Ch. 31, v. 19: "V'atoh kisvu lochem es hashiroh hazose" - Rashi says that the SHIROH is the verse from the beginning of parshas Haazinu until the words "V'chi'peir admoso amo" (31:1 - 31:43). Rabbi Yisochor Dov, the Holy Admor of Belz, asks why this is called a song, since these verses are full of admonitions. He answers that the gemara M'nochos 110a says that whoever engages himself in the study of the laws of the Oloh sacrifice, is considered as if he physically brought a Korban Oloh. According to this, one can study the "tochochoh," the admonitions, and learn the lessons brought out from the awesome words of the parsha of "tochochoh," and not have to physically experience its difficulties. The words of the "tochochoh" become a "shiroh" through "Simoh b'fihem." By placing the words of the "shiroh" into their mouths, through the bnei Yisroel's studying it and learning its moral lessons, they will circumvent having to go through suffering and the words indeed will serve as a "shiroh."

Ch. 31, v. 19: "Simoh b'fihem" - The Baal Haturim says that these words refer to the "Torah she'b'al peh" and that "simoh b'fihem" has the same numerical value as "Zeh Talmud," the verbally transmitted portion of the Torah.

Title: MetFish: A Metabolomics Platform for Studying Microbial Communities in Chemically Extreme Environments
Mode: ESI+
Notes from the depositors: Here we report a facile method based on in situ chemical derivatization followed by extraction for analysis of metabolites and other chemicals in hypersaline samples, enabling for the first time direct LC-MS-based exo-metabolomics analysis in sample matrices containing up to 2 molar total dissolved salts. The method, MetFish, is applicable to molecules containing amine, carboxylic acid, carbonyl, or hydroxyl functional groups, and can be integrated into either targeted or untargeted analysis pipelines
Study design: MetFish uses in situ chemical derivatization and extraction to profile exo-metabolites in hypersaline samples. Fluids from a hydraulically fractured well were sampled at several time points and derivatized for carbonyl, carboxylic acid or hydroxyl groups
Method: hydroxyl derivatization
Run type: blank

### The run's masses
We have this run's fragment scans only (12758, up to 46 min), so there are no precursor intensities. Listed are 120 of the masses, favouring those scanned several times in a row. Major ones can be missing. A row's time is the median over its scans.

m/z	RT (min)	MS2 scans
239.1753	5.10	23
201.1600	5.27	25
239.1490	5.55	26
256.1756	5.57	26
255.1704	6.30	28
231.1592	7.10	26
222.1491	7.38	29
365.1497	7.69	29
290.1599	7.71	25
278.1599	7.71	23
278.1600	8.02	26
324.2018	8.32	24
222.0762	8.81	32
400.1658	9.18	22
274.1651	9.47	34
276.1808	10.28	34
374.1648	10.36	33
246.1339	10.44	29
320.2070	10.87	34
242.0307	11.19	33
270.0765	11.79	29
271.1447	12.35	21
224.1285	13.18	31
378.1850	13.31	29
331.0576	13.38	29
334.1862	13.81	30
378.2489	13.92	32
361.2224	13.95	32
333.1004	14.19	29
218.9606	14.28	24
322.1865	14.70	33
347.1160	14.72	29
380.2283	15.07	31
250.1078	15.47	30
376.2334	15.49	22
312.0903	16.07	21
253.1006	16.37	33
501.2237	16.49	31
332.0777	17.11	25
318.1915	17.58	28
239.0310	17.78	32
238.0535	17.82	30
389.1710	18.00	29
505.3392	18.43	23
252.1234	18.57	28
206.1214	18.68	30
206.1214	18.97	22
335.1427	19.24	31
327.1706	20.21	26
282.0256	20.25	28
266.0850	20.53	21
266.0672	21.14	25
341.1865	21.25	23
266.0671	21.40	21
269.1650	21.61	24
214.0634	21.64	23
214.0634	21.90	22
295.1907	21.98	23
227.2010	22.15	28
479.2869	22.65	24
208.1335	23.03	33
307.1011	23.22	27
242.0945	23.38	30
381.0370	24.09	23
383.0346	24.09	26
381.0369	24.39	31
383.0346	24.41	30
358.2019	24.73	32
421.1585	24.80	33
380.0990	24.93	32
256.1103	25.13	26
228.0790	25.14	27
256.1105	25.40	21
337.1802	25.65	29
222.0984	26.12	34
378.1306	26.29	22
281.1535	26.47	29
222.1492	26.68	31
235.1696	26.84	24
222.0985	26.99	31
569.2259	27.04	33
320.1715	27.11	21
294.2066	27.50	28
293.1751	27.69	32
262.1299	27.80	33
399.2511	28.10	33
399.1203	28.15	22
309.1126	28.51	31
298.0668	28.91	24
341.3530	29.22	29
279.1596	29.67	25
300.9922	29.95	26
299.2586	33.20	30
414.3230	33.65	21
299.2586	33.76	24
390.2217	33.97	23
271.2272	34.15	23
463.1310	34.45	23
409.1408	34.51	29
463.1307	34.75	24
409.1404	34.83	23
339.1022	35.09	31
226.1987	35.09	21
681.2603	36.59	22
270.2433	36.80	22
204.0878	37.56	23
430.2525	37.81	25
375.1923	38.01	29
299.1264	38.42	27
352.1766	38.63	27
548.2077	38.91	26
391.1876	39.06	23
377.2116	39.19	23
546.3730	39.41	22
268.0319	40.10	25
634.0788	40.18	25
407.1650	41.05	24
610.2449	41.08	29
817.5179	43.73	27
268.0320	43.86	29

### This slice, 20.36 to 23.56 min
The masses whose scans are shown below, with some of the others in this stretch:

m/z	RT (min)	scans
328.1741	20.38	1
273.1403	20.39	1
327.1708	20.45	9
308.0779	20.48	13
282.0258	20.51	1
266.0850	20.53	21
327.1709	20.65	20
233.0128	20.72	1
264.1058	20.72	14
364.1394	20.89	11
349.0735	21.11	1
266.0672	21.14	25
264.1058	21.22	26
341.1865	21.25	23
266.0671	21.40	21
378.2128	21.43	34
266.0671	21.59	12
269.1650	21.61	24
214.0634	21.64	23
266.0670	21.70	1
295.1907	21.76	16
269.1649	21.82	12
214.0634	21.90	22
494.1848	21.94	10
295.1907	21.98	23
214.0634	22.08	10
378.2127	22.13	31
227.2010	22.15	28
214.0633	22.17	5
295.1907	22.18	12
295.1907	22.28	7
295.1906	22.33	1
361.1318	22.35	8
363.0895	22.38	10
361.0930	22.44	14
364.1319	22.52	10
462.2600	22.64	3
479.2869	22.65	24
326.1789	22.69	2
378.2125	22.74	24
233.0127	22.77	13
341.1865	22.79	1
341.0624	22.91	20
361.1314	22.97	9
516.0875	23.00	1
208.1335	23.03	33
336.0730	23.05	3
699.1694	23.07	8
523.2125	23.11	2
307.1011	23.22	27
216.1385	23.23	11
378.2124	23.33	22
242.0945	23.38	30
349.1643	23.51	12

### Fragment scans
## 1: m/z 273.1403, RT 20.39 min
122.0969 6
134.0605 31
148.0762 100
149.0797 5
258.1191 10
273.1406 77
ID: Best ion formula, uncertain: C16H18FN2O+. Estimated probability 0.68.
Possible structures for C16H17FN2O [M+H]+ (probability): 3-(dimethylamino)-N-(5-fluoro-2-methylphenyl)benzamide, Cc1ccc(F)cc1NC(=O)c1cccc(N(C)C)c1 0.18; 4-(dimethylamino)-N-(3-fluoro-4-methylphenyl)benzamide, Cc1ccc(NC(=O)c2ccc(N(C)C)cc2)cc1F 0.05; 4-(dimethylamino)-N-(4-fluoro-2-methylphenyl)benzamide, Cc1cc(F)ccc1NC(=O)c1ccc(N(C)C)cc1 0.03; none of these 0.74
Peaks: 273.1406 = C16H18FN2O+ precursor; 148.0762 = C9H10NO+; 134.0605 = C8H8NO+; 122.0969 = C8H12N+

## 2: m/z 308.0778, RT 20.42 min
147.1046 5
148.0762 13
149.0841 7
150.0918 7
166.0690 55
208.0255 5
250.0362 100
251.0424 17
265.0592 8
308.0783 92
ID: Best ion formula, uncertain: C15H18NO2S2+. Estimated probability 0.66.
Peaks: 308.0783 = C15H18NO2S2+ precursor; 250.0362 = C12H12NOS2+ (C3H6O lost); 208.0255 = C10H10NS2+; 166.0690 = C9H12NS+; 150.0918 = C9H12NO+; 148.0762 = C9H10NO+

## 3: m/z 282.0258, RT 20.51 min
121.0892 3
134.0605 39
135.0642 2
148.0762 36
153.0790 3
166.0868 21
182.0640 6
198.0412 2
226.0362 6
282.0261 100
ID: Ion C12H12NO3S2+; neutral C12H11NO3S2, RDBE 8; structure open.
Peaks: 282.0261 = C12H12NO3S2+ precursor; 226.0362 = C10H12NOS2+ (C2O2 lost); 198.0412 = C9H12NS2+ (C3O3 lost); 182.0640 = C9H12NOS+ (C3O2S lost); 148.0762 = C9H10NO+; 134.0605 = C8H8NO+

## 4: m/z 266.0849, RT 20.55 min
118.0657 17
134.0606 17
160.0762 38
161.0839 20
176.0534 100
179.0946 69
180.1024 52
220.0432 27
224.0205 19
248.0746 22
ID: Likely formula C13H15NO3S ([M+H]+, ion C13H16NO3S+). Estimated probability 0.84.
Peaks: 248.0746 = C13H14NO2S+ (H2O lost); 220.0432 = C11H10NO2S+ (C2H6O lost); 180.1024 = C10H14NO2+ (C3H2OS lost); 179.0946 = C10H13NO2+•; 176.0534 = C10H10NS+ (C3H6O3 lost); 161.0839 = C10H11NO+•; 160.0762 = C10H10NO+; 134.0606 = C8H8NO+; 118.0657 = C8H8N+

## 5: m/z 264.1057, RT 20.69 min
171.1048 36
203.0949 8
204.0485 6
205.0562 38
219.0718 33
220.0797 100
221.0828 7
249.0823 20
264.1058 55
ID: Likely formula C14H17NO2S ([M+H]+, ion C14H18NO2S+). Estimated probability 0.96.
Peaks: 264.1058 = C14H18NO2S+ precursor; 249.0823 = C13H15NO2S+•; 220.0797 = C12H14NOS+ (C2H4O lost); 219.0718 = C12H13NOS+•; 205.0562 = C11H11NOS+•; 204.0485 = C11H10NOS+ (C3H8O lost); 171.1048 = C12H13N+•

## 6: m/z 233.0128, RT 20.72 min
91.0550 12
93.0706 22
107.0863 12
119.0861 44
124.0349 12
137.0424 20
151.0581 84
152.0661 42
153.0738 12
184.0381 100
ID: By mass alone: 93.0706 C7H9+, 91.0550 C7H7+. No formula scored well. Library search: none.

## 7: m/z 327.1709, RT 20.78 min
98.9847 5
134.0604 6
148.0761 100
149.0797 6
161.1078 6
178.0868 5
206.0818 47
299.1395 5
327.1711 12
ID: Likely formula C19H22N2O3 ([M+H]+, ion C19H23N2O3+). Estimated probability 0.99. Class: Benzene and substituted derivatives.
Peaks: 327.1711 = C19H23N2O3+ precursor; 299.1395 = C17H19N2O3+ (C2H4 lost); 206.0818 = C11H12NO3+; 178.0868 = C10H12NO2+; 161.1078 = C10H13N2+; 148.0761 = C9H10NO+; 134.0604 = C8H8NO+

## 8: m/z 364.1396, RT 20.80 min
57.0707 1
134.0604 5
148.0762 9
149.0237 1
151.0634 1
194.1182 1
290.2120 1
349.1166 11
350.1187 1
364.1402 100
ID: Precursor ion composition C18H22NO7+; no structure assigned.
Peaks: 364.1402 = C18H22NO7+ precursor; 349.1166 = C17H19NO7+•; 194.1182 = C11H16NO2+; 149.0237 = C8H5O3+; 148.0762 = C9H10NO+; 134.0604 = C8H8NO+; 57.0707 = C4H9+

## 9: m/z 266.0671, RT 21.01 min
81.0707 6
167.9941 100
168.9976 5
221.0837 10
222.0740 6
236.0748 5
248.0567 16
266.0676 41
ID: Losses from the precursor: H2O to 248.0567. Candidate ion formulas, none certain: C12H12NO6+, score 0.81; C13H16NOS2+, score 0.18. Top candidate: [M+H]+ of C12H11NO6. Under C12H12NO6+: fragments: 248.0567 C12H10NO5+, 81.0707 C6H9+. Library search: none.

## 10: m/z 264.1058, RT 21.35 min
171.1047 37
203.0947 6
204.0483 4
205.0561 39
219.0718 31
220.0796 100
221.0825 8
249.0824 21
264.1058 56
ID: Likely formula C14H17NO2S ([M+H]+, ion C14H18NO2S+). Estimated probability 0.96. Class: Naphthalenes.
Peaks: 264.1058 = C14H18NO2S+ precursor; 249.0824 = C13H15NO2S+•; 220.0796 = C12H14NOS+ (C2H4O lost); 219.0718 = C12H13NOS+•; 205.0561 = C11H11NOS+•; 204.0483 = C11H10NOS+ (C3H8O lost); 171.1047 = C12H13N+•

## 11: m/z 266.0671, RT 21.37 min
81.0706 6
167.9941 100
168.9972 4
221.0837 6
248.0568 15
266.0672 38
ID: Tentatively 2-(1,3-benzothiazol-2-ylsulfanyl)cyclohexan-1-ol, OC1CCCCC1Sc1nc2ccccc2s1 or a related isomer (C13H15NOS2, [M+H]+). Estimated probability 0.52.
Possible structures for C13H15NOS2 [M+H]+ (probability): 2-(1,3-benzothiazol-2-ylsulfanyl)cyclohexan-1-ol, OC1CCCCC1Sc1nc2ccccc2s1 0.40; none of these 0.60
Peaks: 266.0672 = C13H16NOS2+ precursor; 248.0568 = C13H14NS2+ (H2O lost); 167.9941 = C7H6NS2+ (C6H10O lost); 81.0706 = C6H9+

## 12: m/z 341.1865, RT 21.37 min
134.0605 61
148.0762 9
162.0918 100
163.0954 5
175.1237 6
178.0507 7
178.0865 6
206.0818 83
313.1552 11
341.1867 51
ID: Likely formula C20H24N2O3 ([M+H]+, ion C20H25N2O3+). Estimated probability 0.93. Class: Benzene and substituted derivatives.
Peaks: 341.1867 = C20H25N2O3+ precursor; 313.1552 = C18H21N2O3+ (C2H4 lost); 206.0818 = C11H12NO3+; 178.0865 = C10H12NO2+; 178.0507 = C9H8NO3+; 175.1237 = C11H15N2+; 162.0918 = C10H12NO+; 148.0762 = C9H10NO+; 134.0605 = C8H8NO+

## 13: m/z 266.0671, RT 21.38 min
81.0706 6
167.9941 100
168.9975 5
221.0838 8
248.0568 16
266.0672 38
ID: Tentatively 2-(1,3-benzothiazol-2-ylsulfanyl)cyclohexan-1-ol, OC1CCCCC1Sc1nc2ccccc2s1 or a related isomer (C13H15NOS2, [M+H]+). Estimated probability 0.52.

Why do Ashkeneizim say "slichos" for a minimum of four days before Rosh Hashonoh? The Ateres Z'keinim on Shulchon Oruch O.Ch. #581 quotes a medrash in parshas Emor that says: "By all mussaf sacrifices it says "v'hikravtem," and you shall sacrifice (B'midbar 28:19,27 and 29:8,13), but by the mussaf of Rosh Hashonoh it says (29:2) va'asi'sem," and you shall MAKE. This teaches us that a person shall make himself like a sacrifice (that is only acceptable if it has no blemishes). The law of kor'b'nos tzibur requires four days of inspection of the animal prior to its being offered (Orchin 13b, Rambam hilchos t'midim u'musofim 1:9). Therefore, we also say slichos for a minimum of four days.

Another reason is that especially scrupulously people fast for ten days during the "a'seres y'mei teshuvoh." However, the two days of Rosh Hashonoh, Shabbos Shuvoh, and erev Yom Kippur cannot be fast days. To make up for these four days, fasting is done earlier during the days slichos are said. Since we need four days, we always have a minimum of four days of slichos.